Patients and Visitors
Watch this video for advice on how to pace yourself and manage any mental effects of COVID-19.
As you recover from COVID you might be experiencing symptoms such as fatigue and breathlessness or changes in your mood and thinking. These symptoms are common after a serious illness, especially if you have received hospital treatment. You might find that these symptoms affect your ability to complete everyday activities, such as getting washed and dressed, and doing tasks around the home. Activities that are usually simple might seem like hard work, and you may feel that you have less energy than usual.
There are lots of simple things you can do to help yourself. Getting enough sleep and making sure you eat well will both help. It is important to conserve your energy when you are completing your everyday tasks to help make sure that you have enough energy throughout the day. Try following the 3 P’s Principle – Pace, Plan and Prioritise – to conserve your energy when going about your daily activities.
Many patients recovering from COVID are also experiencing cognitive problems. These symptoms are estimated to be present in up to a third of patients who have been hospitalised; but may also affect those that haven’t been hospitalised.
The brain is endlessly:
It is always active, yet, we don’t notice most of our brain’s activity as we move throughout our daily routine. Put simply, cognition is THINKING. Our brain acquires processes and uses information from our senses, knowledge and experiences. Cognitive impairment is one of the three most common persisting symptoms six months post COVID so it is important to be aware!
One aspect of being very unwell, particularly with an infection, can be the occurrence of delirium. If you have experienced delirium you may have:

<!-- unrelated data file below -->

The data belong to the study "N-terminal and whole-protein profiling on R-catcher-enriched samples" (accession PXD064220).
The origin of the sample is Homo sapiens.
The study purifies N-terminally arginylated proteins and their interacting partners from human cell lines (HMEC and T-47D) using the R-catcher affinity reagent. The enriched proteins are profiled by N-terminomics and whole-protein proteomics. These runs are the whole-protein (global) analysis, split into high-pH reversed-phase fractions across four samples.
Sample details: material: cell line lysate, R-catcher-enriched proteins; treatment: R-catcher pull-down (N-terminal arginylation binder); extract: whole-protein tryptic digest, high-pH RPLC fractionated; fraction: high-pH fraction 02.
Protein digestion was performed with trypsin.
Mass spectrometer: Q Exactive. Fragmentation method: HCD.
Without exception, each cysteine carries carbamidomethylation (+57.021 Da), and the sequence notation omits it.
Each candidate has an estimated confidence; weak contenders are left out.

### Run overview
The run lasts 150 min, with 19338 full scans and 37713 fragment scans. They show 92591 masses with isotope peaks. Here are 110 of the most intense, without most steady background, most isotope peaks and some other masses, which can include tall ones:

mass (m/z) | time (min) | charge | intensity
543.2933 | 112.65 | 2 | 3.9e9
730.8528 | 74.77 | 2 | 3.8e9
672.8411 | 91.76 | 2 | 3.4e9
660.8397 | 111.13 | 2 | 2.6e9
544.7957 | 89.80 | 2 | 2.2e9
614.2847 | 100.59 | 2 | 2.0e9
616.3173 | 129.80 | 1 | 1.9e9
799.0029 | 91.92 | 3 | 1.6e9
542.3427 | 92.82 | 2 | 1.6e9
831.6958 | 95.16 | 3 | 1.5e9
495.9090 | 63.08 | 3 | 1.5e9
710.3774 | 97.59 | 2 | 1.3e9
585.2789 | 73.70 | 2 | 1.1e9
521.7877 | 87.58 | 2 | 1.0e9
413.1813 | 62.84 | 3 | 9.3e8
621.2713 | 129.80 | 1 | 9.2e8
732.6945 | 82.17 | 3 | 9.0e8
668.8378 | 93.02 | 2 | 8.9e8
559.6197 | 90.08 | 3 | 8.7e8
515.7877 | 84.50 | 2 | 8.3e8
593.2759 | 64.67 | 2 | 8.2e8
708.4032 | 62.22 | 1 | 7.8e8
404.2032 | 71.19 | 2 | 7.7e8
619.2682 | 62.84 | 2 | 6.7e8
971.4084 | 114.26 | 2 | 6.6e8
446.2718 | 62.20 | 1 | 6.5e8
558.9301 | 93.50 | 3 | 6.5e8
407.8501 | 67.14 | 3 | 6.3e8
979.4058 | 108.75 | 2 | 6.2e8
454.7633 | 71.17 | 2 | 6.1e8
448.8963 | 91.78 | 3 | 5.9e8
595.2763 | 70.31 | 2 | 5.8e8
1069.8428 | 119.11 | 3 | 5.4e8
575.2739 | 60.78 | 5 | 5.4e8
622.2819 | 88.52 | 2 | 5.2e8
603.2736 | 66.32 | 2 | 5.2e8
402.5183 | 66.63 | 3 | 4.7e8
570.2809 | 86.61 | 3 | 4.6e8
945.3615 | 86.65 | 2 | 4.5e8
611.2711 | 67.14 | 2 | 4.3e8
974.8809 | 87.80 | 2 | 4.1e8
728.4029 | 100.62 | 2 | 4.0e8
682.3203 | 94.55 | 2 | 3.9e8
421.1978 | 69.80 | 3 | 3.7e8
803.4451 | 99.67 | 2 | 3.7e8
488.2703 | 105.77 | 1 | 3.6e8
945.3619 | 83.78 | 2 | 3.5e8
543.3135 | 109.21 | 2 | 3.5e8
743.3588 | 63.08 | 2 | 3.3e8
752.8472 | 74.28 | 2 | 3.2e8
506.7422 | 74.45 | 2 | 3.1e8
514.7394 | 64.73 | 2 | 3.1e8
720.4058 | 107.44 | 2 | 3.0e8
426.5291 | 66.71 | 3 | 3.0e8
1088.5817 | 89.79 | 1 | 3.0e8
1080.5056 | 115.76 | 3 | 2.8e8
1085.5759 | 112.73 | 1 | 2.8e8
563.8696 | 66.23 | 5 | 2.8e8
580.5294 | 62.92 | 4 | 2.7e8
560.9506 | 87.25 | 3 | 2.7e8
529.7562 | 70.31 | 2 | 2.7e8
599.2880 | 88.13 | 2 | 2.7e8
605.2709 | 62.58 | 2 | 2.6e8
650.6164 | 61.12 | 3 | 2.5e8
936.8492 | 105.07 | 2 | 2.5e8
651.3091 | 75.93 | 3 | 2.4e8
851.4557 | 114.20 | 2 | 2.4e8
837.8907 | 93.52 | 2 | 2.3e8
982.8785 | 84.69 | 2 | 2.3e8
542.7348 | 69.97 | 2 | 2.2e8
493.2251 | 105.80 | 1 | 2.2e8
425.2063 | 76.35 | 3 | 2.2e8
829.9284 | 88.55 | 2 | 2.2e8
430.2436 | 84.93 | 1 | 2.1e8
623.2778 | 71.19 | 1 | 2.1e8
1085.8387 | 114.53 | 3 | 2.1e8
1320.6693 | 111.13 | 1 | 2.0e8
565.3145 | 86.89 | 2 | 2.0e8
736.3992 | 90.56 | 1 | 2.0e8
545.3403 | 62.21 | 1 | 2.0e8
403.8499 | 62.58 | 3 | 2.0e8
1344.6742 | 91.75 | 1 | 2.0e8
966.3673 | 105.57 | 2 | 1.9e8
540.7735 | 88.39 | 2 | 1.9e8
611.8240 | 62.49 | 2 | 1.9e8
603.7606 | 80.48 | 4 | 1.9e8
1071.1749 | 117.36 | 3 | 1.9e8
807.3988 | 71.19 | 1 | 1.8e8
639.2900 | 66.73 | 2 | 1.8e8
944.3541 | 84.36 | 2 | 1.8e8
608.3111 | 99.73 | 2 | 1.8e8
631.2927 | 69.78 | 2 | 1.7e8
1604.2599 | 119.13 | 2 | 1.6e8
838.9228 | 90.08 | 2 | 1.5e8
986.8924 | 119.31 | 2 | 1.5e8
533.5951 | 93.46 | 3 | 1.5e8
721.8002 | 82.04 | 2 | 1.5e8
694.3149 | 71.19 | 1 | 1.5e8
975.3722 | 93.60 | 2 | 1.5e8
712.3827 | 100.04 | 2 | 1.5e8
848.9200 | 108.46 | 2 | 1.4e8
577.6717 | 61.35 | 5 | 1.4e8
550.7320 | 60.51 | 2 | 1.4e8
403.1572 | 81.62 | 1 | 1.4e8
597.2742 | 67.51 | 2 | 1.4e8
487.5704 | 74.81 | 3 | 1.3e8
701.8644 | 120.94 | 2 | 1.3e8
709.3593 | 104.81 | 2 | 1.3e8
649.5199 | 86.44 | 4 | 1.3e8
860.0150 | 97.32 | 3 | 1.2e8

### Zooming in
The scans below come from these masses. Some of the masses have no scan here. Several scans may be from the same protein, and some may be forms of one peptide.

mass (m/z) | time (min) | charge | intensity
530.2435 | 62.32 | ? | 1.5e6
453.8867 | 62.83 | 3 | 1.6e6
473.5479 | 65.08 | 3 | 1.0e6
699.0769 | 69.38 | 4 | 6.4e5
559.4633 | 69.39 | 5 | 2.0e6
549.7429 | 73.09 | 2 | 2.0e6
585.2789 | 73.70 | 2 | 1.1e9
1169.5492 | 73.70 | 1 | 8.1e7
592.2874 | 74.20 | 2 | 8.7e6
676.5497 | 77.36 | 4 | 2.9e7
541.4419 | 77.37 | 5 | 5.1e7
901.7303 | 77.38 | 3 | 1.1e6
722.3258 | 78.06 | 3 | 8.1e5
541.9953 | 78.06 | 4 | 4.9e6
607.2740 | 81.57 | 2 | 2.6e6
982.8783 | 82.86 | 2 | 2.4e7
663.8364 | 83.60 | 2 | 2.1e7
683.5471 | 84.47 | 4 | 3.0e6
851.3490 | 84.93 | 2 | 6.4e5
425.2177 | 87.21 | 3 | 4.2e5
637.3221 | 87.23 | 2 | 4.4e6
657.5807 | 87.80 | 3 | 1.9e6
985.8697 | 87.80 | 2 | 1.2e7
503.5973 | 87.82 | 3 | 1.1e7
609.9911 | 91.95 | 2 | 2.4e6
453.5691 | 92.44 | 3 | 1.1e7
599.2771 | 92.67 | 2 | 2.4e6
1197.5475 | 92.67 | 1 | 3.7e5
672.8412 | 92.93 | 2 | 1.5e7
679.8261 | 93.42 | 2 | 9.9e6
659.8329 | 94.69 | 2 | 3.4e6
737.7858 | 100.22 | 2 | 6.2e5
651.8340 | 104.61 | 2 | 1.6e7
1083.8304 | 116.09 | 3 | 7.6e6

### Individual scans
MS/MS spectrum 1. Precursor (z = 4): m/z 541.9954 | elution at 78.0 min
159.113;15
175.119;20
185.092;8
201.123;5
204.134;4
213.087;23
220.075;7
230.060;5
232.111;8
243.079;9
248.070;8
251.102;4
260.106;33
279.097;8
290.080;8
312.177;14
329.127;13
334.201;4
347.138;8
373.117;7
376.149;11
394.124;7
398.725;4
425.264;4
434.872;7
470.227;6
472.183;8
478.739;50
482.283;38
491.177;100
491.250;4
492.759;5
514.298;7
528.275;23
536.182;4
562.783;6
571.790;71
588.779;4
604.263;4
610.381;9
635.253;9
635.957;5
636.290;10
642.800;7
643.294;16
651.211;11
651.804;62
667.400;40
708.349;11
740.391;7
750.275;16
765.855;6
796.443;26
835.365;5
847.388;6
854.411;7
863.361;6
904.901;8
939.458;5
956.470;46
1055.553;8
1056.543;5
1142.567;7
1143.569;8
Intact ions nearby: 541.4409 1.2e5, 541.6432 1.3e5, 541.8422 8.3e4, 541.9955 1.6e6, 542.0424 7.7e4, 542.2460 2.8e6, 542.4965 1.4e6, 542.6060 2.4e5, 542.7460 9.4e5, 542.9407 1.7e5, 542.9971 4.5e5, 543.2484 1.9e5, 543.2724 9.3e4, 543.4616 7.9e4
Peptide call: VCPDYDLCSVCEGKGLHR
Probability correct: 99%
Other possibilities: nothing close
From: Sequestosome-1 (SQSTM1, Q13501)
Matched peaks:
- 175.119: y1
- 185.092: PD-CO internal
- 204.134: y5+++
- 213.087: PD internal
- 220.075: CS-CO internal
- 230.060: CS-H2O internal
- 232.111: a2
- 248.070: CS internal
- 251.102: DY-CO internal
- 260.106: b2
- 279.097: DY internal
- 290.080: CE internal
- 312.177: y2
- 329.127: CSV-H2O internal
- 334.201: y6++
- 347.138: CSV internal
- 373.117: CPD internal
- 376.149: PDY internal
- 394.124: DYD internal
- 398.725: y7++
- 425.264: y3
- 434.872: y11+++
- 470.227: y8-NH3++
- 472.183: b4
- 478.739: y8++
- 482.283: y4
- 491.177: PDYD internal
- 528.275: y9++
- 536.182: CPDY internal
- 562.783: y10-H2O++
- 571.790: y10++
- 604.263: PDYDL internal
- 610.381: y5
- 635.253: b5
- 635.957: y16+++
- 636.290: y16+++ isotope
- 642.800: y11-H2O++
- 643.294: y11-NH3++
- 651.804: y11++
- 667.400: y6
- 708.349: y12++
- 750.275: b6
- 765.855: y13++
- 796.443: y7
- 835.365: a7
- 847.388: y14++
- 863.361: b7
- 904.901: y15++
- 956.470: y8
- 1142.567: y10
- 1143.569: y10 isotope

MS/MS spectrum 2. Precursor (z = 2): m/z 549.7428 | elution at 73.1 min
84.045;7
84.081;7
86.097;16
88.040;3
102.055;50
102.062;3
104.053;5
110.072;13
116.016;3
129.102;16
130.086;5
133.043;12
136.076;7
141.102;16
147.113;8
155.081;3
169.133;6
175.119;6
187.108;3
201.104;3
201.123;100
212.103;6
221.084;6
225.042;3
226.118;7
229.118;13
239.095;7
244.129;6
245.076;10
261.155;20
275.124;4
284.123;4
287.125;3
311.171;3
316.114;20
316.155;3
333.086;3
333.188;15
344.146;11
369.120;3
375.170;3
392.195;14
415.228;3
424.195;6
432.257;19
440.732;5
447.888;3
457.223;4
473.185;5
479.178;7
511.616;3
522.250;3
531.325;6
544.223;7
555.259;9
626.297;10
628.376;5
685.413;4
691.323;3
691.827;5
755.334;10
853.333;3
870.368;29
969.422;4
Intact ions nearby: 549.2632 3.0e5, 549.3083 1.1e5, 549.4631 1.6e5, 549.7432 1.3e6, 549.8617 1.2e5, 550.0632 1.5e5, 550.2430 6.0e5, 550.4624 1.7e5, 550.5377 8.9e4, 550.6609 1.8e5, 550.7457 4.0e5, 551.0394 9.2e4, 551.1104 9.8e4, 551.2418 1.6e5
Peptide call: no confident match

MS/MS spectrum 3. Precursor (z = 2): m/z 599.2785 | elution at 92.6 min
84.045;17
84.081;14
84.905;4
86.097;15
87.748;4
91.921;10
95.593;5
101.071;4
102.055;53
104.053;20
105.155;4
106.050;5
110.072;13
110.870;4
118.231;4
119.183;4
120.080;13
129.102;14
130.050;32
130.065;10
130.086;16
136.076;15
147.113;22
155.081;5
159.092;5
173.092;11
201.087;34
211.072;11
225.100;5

Commonly thought of as concentration. This can make it hard to focus and ignore distractions. So focusing on a task or conversation may be difficult. It may be hard to divide or alternate your attention between doing two or more things.
If your short term memory is affected, you may find it difficult to hold information in your mind in order to use it to make decisions based on that information. You may struggle to recall something that has happened, or forget to take medication on time.
Executive functions are the mental processes that allow us to solve problems, make decisions, plan ahead, and see tasks through to completion.
People with executive functioning problems often seem disorganised, impulsive, and not thinking things through. They may find it difficult to get going on tasks, or start a task but not see it through.
BE AWARE OF OTHER IMPACTS ON YOUR COGNITION… Fatigue, fear, stress, anxiety, low in mood and altered sleep patterns all take their toll on our ability to think clearly.
IF YOU ARE STILL HAVING ONGOING DIFFICULTIES WITH YOUR COGNITION CONTACT YOUR GP AND REQUEST A REFERRAL TO OCCUPATIONAL THERAPY OR PSYCHOLOGY.
We are all familiar with the feeling of fatigue after exercise or a long period of concentration. Sometimes, however, fatigue can be felt in a way that does not seem normal. Despite resting, and a good night’s sleep, fatigue occurs after minimal effort, is prolonged and limits your usual activity. It can leave people feeling dull and finding it difficult to concentrate and recall memories.
Fatigue is very common after viral infections, such as COVID and normally it settles after 2 or 3 weeks. However, in some people it can linger for weeks or months.
There are many reasons why people feel fatigued after a COVID infection. These are:
In some people, different things contribute to the fatigue and make it last a long time. Low levels of physical activity, a disturbed daily routine, poor sleep patterns, demanding work, caring responsibilities, low mood, anxiety and stress can all make fatigue worse.